IBM was late to the cloud party because its older businesses did not need the cloud to operate. Mainframes were sort of clouds before clouds existed, and IBM has monopolized that business for decades. But clouds are slowly sinking that business, and IBM was run out of its old niches in PCs and minicomputers by Chinese competition, eventually selling most of its hardware units to Lenovo (OTCMKTS:LNVGY).
Instead, IBM sank its cash flow into the dividend. It bought a small cloud player called Softlayer, but wasn’t big enough to compete in public cloud. The idea behind the Red Hat deal, as the press release on it stated, was to transform IBM into a “hybrid cloud” provider.
The strategy is simple to describe. Red Hat software, including its Linux operating system and OpenShift (which lets companies put their own software into clouds as self-contained “containers”), will be offered by both Red Hat and IBM’s existing programmers. Enterprises can replace their aging data centers with small clouds, then quickly scale customer services compatible with those internal systems on public clouds.
If the strategy works, the value of IBM stock could easily double from here within a year, as it becomes a premier cloud merchant. But there is a lot of competition. It’s your cheapest speculation in the cloud.
Palo Alto Networks (PANW): Securing the Cloud
Palo Alto Networks (NYSE:PANW) has gone from zero to $22.5 billion in market cap since 2005 on the back of cloud security.
Originally a “next-generation firewall” company, providing security products to keep bad guys out of data centers, Palo Alto has spent over $1 billion on acquisitions in the last two years. Most recently it bought Demisto, an Israeli security company, for $560 million. Demisto is in the business of “orchestrating” or automatically organizing a company’s security efforts using machine learning.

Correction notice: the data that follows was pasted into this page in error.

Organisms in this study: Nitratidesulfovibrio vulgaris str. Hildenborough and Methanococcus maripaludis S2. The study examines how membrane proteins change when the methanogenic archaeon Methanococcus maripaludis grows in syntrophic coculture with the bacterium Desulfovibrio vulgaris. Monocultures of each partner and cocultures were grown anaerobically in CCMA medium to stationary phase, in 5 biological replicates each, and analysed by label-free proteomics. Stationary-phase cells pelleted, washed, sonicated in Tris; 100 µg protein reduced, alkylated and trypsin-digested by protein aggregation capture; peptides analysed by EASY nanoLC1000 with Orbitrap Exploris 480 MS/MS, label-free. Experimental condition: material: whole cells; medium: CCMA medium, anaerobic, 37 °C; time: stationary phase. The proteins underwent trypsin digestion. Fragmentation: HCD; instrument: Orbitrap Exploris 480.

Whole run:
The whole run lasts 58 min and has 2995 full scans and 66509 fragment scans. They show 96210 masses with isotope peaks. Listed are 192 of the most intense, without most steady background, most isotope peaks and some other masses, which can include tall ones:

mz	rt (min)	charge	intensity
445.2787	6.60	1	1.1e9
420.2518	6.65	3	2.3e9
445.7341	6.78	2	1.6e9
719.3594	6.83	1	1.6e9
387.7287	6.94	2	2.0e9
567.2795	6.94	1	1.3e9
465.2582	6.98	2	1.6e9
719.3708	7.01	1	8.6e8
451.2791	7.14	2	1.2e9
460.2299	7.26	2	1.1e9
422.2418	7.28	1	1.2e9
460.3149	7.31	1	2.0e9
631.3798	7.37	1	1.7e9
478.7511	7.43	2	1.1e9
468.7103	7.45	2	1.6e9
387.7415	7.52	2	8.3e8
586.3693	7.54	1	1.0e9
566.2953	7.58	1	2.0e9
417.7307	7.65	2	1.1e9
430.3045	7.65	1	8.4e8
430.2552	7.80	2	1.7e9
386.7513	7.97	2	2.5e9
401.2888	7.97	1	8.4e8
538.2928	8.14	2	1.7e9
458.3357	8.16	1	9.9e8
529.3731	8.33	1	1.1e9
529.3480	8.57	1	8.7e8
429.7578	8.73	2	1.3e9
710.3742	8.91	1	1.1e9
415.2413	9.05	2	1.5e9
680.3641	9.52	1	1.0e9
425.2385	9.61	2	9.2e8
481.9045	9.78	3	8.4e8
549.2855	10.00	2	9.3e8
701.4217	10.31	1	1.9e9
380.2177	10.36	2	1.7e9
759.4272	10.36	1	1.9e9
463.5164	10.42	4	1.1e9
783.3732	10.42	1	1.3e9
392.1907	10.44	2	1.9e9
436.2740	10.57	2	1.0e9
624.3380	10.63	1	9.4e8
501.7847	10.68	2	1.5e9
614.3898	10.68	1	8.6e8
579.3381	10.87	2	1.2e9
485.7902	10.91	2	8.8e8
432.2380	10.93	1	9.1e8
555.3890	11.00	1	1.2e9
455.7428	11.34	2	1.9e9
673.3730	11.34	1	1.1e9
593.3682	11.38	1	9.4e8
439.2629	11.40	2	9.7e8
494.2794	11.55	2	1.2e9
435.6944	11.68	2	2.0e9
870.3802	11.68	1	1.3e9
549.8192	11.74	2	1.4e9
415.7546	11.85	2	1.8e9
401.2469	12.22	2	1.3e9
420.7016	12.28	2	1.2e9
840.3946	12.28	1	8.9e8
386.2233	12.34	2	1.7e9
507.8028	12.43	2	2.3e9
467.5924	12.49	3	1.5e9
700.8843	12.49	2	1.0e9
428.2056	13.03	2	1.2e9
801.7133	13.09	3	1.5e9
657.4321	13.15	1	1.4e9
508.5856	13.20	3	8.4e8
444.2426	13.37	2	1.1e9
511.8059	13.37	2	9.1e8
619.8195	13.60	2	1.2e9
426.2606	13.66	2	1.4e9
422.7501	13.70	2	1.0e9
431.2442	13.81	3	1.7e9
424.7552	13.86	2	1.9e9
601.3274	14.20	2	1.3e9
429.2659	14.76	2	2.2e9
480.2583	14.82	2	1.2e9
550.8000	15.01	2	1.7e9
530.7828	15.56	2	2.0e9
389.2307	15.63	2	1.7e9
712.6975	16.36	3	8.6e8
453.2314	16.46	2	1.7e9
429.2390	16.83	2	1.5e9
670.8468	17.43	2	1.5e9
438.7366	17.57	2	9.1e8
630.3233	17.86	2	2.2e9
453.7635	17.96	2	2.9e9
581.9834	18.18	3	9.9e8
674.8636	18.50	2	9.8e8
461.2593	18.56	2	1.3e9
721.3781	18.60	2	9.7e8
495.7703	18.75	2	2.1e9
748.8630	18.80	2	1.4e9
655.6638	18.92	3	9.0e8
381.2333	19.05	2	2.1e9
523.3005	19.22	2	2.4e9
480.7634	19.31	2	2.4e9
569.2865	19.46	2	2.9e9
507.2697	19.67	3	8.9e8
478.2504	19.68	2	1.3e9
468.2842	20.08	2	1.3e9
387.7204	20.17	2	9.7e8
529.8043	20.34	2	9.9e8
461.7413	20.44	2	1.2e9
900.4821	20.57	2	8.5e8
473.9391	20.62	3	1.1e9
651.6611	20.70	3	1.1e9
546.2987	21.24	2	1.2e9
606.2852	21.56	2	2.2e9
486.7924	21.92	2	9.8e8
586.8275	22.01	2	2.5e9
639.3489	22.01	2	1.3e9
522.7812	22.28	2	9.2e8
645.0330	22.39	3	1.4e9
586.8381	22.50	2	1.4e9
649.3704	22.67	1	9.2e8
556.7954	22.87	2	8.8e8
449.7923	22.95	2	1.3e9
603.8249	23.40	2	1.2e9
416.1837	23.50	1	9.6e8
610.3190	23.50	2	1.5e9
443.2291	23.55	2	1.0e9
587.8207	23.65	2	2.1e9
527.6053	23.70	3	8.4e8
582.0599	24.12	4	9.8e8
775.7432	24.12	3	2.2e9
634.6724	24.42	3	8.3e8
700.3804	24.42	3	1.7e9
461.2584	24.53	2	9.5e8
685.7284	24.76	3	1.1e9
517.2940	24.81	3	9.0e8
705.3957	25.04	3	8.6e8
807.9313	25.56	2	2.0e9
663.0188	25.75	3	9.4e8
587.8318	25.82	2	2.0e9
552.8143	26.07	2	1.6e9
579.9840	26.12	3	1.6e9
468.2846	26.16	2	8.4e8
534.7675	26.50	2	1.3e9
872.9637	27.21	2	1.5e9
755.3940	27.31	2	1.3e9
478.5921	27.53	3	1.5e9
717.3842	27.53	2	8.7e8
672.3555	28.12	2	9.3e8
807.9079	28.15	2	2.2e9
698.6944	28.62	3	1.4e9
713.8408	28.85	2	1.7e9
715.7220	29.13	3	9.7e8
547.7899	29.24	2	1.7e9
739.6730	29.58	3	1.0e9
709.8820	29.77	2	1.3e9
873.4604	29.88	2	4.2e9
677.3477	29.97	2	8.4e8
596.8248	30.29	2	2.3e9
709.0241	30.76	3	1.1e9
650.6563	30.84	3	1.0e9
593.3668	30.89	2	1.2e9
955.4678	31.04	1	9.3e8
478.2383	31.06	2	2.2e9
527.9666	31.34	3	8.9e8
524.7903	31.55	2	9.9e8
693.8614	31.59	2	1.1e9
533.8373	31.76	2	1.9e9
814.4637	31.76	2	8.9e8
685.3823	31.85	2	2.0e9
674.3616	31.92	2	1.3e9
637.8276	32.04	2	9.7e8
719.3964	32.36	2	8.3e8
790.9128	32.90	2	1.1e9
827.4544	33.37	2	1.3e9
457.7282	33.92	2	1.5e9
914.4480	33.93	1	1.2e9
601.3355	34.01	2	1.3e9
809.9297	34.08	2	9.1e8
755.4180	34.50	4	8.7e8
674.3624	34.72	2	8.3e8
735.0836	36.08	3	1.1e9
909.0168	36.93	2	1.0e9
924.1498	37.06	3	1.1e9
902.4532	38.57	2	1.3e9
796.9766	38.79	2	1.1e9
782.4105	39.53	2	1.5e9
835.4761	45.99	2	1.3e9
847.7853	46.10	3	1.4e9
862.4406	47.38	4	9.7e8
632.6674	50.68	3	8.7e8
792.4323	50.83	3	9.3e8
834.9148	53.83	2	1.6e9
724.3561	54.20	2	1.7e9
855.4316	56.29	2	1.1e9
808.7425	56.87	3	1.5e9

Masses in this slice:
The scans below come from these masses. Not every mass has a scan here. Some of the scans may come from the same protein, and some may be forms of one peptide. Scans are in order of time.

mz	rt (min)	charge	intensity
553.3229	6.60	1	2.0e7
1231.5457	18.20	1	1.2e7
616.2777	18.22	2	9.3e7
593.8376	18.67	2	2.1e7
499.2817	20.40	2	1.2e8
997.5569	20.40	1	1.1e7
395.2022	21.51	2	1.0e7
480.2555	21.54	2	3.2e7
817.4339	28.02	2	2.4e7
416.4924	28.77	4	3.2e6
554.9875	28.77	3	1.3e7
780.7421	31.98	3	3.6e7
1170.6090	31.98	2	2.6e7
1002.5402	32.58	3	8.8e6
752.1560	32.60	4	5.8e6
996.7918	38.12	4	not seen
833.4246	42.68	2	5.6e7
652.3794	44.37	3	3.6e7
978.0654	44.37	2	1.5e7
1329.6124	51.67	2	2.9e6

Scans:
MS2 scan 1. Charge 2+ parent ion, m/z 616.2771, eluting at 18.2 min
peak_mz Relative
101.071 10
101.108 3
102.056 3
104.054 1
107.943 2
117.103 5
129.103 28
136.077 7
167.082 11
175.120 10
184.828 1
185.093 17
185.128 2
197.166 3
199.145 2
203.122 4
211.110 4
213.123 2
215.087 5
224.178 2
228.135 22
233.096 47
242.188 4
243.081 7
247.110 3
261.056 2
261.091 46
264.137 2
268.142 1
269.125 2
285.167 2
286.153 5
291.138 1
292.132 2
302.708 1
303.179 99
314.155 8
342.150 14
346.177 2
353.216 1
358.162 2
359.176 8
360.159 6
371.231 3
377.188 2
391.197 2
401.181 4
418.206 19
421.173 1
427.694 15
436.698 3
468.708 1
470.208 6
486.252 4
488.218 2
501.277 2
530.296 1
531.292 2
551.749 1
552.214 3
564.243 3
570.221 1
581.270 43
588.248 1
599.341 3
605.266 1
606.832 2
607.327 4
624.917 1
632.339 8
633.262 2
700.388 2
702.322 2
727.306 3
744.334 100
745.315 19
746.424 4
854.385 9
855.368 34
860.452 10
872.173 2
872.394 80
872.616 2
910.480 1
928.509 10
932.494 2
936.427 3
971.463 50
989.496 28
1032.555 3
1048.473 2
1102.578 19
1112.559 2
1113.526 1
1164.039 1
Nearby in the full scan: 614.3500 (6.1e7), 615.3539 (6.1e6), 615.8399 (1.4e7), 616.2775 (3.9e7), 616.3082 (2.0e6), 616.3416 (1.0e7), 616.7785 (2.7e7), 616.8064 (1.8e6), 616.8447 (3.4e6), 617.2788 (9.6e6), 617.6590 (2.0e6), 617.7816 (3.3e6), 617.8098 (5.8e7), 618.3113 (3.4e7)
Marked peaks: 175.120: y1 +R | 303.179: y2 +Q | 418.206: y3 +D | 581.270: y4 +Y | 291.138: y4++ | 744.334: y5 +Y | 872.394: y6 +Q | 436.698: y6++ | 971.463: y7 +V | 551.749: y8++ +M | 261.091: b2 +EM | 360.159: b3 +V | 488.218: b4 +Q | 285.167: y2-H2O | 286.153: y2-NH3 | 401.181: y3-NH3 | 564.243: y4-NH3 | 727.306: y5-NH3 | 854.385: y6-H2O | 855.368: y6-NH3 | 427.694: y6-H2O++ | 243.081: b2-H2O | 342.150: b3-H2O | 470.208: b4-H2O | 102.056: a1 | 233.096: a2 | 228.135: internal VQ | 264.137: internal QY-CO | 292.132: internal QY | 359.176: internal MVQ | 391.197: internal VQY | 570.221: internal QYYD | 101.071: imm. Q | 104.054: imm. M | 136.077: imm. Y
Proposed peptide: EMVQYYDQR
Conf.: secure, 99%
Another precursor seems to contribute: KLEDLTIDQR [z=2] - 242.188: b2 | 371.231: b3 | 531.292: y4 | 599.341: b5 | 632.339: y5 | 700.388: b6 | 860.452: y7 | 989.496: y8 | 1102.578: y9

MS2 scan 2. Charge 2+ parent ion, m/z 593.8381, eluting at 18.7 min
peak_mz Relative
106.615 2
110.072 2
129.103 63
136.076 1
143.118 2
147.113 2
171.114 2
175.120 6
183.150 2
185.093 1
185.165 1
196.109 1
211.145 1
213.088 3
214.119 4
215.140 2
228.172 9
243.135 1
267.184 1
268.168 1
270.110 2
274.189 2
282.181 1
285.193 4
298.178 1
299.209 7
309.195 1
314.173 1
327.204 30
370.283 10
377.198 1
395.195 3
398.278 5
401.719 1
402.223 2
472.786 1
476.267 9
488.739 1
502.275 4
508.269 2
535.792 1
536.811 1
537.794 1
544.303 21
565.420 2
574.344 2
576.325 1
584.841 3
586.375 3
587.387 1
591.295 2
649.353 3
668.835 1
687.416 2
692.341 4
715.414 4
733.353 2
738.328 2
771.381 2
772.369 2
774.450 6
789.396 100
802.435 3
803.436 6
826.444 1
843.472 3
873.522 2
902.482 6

All this has given Palo Alto a cloud-like valuation. That $22.8 billion market cap supports just $2.2 billion in fiscal 2018 revenue. It should grow to $2.5 billion in fiscal 2019, which ends in July. Fast growth means all that money goes back into the business. There are no profits. But operating cash flow has grown consistently and will blow past $1 billion this year.
Palo Alto’s move to cloud is transforming the revenue mix into monthly subscriptions instead of one-time payments, making it a favorite among analysts.
The company is in a key niche, security, and leading with today’s key customers, those with clouds.
ServiceNow (NOW): Automating Workflows in the Cloud
ServiceNow (NYSE:NOW) may be the biggest software company you’ve never heard of, thanks to the cloud.
ServiceNow is in the business of automating workflows. Its cloud-based platform organizes the movement of information among employees and customers. It started within computer departments in 2004, and has since expanded into serving entire enterprises, both internally and externally. The concept is that “work is the killer app,” and its latest update, dubbed Madrid, applies this to the mobile world as well as the desktop.